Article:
Question: How can we account for the differences in the genealogies of Jesus recorded in Matthew 1 and Luke 3? In particular, both genealogies include Zerubbabel as the son of Shealtiel, but Luke lists Shealtiel's father as Neri rather than Jeconiah.

Answer: Both Matthew and Luke present genealogies of Joseph, the husband of Jesus' mother Mary. Although Joseph was not the biological father of Jesus (Matt. 1:18-25; Luke 1:26-38), he was Jesus' legal father, making his genealogy that of Jesus as well.


The two genealogies essentially coincide from the patriarch Abraham through King David of Israel. After that, they follow two different paths. Matthew traces Joseph's ancestry through King Solomon and lists Joseph's father as Jacob, while Luke gives a line through Nathan and says Joseph is the son of Heli.


One theory for reconciling the two genealogies, first proposed in the late fifteenth century, says that the genealogy in Luke 3 is actually that of Mary rather than Joseph. According to this theory Heli was Mary's father, but Luke doesn't mention Mary in his (all-male) list because of her gender. Although Mary could very well have been a descendant of David--indeed, there are Christian traditions to that effect--there are no hints in Luke 3 that her genealogy is being presented there. As D.A. Carson [1, p. 64] comments, "Few would guess simply by reading Luke that he is giving Mary's genealogy. The theory stems, not from the text of Luke, but from the need to harmonize the two genealogies."


The traditional explanation for the differing genealogies of Joseph is that Jacob and Heli were close relatives, perhaps half brothers, one of them being Joseph's biological father and the other his legal father. In one variation of this model, the one who was Joseph's biological father died, and the other one then adopted Joseph as his son. In another variation, one of the two died childless, but the other then married his widow and fathered Joseph in order to continue the dead relative's line.1 This explanation, in one form or another, seems more likely than the "genealogy of Mary" model.


Number Patterns

Another thing one notices in comparing the two genealogies is a substantial difference in the number of names listed. After David there are forty-two names in Luke's genealogy but only twenty-seven names in Matthew's. Here it is helpful to keep in mind the fact that biblical genealogies often do not give-and do not intend to give-exhaustive accounts that include every single generation. Instead, abridged lists that hit the "highlights" of a longer genealogy are often presented. As we see in Matthew 1:1, where Jesus is described as "the son of David, the son of Abraham," Matthew's phrase "son of" has the broader meaning "descendant of." The same thing is true in several other biblical genealogies.2


Matthew chose which generations to include in his list partly for the purpose of creating a numerical pattern with three groups of fourteen generations each (Matt. 1: 17). Luke does not explicitly mention any such arrangement, but his list includes seventy-seven names that fall neatly into groups of multiples of seven, an indication that he also intended to create this sort of pattern.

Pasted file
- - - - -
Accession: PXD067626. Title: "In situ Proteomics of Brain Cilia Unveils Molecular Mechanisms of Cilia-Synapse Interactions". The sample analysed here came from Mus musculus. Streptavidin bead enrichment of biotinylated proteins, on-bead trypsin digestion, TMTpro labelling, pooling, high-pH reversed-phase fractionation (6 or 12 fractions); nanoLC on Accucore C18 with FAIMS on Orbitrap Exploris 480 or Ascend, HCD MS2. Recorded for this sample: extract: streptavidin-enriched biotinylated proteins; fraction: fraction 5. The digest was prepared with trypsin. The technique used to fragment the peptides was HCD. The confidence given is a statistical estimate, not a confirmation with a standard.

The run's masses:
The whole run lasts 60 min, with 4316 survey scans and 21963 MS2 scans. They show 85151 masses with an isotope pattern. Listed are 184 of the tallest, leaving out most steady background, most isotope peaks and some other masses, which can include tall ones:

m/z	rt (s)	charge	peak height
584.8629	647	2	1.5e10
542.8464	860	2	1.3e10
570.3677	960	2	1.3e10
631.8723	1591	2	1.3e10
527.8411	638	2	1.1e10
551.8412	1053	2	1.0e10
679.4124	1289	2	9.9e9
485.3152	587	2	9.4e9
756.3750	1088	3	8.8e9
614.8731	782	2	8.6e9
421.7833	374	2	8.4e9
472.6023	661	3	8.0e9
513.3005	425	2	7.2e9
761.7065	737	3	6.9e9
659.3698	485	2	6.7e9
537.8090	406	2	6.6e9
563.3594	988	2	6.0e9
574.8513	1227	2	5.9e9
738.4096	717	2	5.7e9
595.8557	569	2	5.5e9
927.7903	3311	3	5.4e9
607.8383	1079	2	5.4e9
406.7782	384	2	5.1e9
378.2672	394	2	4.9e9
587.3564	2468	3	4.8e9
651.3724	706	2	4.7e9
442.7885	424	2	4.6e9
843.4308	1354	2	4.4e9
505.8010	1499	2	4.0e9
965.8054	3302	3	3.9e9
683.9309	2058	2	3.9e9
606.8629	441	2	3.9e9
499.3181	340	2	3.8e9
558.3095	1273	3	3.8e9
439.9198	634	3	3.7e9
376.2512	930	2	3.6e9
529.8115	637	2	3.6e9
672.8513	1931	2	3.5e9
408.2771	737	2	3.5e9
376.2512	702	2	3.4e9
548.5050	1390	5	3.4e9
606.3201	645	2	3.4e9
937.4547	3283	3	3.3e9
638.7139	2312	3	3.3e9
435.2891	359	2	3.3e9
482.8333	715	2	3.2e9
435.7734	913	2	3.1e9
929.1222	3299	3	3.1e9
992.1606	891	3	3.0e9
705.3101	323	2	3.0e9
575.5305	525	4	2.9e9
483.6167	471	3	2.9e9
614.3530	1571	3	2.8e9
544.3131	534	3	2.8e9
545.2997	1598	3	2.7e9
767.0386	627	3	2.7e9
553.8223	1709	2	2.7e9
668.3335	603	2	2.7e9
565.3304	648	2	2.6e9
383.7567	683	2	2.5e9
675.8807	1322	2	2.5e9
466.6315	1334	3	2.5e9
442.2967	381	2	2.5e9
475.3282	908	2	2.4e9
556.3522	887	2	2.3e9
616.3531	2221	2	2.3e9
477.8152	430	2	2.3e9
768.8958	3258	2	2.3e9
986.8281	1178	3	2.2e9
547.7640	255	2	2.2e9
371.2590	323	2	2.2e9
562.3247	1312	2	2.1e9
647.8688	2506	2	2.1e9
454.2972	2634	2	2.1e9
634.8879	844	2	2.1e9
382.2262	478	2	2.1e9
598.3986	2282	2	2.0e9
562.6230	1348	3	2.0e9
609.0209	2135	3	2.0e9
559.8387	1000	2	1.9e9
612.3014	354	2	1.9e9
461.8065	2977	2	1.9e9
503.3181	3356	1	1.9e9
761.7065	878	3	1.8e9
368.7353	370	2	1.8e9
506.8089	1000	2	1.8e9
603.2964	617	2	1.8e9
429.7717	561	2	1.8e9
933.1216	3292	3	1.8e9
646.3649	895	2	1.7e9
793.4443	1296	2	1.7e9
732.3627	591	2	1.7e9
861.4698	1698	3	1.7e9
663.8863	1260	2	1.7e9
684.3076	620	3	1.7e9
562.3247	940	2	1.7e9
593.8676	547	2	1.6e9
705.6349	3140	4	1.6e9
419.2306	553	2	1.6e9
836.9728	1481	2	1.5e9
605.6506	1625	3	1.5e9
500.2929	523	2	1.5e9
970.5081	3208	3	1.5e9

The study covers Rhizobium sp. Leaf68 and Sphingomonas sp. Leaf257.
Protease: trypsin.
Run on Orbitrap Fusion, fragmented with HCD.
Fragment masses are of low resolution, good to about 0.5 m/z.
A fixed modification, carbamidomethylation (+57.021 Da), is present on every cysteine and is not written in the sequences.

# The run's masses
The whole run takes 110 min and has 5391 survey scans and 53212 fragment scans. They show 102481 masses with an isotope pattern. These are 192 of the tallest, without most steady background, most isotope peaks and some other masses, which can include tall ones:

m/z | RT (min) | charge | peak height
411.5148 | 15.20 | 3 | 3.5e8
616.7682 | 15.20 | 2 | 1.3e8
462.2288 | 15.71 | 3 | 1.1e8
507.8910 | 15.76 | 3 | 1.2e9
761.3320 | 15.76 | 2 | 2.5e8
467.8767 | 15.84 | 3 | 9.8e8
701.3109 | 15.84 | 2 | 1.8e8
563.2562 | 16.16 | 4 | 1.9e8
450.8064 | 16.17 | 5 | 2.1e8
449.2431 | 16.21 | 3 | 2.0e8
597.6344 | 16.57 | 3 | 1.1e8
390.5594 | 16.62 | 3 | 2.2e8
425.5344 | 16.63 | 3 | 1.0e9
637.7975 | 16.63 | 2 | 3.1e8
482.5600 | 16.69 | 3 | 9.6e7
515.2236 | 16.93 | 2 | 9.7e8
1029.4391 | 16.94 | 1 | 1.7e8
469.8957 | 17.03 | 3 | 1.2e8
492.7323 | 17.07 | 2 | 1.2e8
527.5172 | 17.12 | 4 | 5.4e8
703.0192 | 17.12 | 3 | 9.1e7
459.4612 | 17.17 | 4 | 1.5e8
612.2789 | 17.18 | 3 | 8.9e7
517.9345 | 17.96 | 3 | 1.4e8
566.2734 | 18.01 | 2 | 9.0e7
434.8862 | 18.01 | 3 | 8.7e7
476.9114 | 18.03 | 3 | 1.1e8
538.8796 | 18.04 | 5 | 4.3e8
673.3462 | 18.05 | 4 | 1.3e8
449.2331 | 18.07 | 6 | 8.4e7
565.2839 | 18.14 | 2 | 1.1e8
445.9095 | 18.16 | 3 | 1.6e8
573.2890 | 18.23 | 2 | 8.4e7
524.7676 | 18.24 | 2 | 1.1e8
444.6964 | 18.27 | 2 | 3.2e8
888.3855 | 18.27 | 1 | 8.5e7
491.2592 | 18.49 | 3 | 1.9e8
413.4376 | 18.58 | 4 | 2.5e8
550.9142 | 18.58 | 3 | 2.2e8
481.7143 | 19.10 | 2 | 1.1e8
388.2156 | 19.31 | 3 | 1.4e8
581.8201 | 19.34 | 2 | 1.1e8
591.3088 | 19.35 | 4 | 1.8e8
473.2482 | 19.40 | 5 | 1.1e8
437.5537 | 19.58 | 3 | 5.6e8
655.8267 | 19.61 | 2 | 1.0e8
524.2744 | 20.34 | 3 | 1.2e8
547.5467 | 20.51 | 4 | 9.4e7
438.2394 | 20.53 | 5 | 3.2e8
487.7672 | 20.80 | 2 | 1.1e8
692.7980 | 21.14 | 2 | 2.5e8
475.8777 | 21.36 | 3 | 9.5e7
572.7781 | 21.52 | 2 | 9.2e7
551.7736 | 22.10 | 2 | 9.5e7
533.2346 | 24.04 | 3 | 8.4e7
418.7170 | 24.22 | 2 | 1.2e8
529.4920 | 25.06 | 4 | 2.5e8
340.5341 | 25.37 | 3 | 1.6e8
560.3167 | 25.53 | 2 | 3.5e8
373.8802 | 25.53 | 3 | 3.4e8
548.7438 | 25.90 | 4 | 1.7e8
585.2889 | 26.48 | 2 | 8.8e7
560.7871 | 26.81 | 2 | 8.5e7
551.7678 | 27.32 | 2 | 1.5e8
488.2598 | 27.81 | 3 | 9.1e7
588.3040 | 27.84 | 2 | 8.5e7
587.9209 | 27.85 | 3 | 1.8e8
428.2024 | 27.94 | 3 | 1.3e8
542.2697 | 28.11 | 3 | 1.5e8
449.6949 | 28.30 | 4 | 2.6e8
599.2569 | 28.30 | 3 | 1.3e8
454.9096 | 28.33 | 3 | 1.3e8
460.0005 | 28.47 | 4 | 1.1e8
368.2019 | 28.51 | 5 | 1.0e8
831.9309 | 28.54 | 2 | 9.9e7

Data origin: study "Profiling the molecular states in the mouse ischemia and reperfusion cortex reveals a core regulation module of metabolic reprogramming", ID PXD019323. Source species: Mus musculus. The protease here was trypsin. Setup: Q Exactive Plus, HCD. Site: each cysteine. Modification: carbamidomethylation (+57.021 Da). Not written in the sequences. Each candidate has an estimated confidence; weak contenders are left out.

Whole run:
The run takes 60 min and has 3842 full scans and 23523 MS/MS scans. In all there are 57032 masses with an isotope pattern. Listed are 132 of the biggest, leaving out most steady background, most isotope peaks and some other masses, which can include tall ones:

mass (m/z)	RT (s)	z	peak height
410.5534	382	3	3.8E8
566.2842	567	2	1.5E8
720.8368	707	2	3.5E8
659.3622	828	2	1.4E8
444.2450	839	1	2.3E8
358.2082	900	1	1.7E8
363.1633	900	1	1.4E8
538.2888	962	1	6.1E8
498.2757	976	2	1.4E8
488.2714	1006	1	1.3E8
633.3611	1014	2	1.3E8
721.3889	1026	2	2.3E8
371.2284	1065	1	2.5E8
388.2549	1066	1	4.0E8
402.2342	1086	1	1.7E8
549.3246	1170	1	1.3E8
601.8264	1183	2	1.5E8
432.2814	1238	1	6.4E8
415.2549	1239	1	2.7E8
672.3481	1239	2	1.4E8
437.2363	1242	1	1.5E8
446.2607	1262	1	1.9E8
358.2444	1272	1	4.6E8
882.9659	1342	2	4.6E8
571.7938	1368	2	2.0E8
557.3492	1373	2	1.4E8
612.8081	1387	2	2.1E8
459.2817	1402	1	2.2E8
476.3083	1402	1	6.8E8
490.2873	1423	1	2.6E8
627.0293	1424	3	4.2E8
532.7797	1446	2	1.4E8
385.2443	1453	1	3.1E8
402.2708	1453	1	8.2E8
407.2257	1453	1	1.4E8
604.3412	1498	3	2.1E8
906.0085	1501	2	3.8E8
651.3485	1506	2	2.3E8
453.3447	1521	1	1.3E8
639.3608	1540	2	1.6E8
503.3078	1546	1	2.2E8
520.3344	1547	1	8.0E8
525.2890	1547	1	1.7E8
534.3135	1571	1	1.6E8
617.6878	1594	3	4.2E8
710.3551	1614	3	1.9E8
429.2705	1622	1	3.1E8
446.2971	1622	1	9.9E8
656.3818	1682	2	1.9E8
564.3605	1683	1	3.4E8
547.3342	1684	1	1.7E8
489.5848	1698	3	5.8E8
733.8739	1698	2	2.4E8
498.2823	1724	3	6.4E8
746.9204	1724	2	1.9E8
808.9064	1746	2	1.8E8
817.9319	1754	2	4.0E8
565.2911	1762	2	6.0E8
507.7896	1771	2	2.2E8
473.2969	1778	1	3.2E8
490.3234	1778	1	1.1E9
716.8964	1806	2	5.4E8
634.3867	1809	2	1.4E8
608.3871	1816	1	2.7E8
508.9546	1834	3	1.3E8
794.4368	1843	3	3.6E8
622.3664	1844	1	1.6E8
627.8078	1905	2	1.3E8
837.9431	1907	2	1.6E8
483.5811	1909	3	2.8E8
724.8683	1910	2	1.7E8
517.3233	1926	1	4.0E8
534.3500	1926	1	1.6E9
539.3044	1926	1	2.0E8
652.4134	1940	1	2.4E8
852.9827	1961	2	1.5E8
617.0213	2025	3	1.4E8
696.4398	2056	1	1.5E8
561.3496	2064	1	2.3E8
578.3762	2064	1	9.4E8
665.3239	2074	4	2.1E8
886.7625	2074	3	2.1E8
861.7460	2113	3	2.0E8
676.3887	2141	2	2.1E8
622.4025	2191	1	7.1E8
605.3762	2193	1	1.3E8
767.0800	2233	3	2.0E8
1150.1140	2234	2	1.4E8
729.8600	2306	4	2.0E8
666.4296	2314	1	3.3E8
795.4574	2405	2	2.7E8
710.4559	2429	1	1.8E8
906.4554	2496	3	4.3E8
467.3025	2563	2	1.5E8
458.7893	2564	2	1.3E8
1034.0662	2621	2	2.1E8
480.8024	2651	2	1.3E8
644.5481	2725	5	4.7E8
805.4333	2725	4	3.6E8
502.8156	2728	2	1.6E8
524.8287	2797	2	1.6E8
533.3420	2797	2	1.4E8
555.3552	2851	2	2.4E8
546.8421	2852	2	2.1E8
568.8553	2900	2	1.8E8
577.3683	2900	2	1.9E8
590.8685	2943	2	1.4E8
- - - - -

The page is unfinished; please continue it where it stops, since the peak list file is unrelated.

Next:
Famous Names

Finally, what about the differences in the ancestry of Shealtiel and Zerubbabel in Matthew 1 and Luke 3? In this case it is possible that we are dealing with two different Shealtiels and Zerubbabels. Matthew's Shealtiel is the son of King Jeconiah of Judah listed in I Chron 3:17, and his Zerubbabel is the son of Shealtiel who returned from the Babylonian exile and supervised the rebuilding of the Temple (Ezra 3:2; 5:2; Neh. 12:1; Haggai 1:1; 2:2, 23).3 Since these were well known figures in Israel's history, it is quite possible that Luke's Shealtiel and Zerubbabel-whose ancestry is traced through Nathan rather than Solomon-were named after them.


In summary, there are multiple ways to harmonize the genealogies of Jesus in Matthew 1 and Luke 3. We cannot say for certain which harmonization is correct because of a lack of available data. Unfortunately, some of the records used by Matthew and Luke are no longer extant. In particular, the portion of Matthew's list between Zerubbabel and Joseph and the the portion of Luke's list between Nathan and Joseph are not available to us from any other sources. As a result, we have no way to definitively answer a number of our questions about these sections of the lists. But the fact that no effort was made in the first century to harmonize the two genealogies is an indication that both evangelists were using real sources and not just fabricating a story. (One would expect a group that was inventing a story to make sure different versions of that story were as close to identical as possible.) Members of the family of Joseph and Mary knew how everything fit together, and no further explanation was needed for the original audience of the gospels.


1.  Donald A. Carson, Matthew, Expositor's Bible Commentary, Volume 8, Zondervan, Grand Rapids, Michigan, 1984.

2.  Walter C. Kaiser, Jr., "Why Don't Biblical Genealogies Always Match Up?" pp. 48-50 in Hard Sayings of the Bible, InterVarsity Press, Downer's Grove, Illinois, 1996.


1This "levirate marriage" version goes back to Julius Africanus (c. 225 A.D.) and is recorded in Eusebius's Ecclesiastical History, Book 1, Chapter 7.

2For further discussion of this point, see [2] as well as the article "To Add or Not to Add? A Closer Look at Biblical Genealogies" in Issue 1 of Grace and Knowledge.

3I Chron. 3:19 lists Zerubbabel as the son of Shealtiel's brother Pedaiah. This may be another case where the biological and legal fathers were different.

Issue 21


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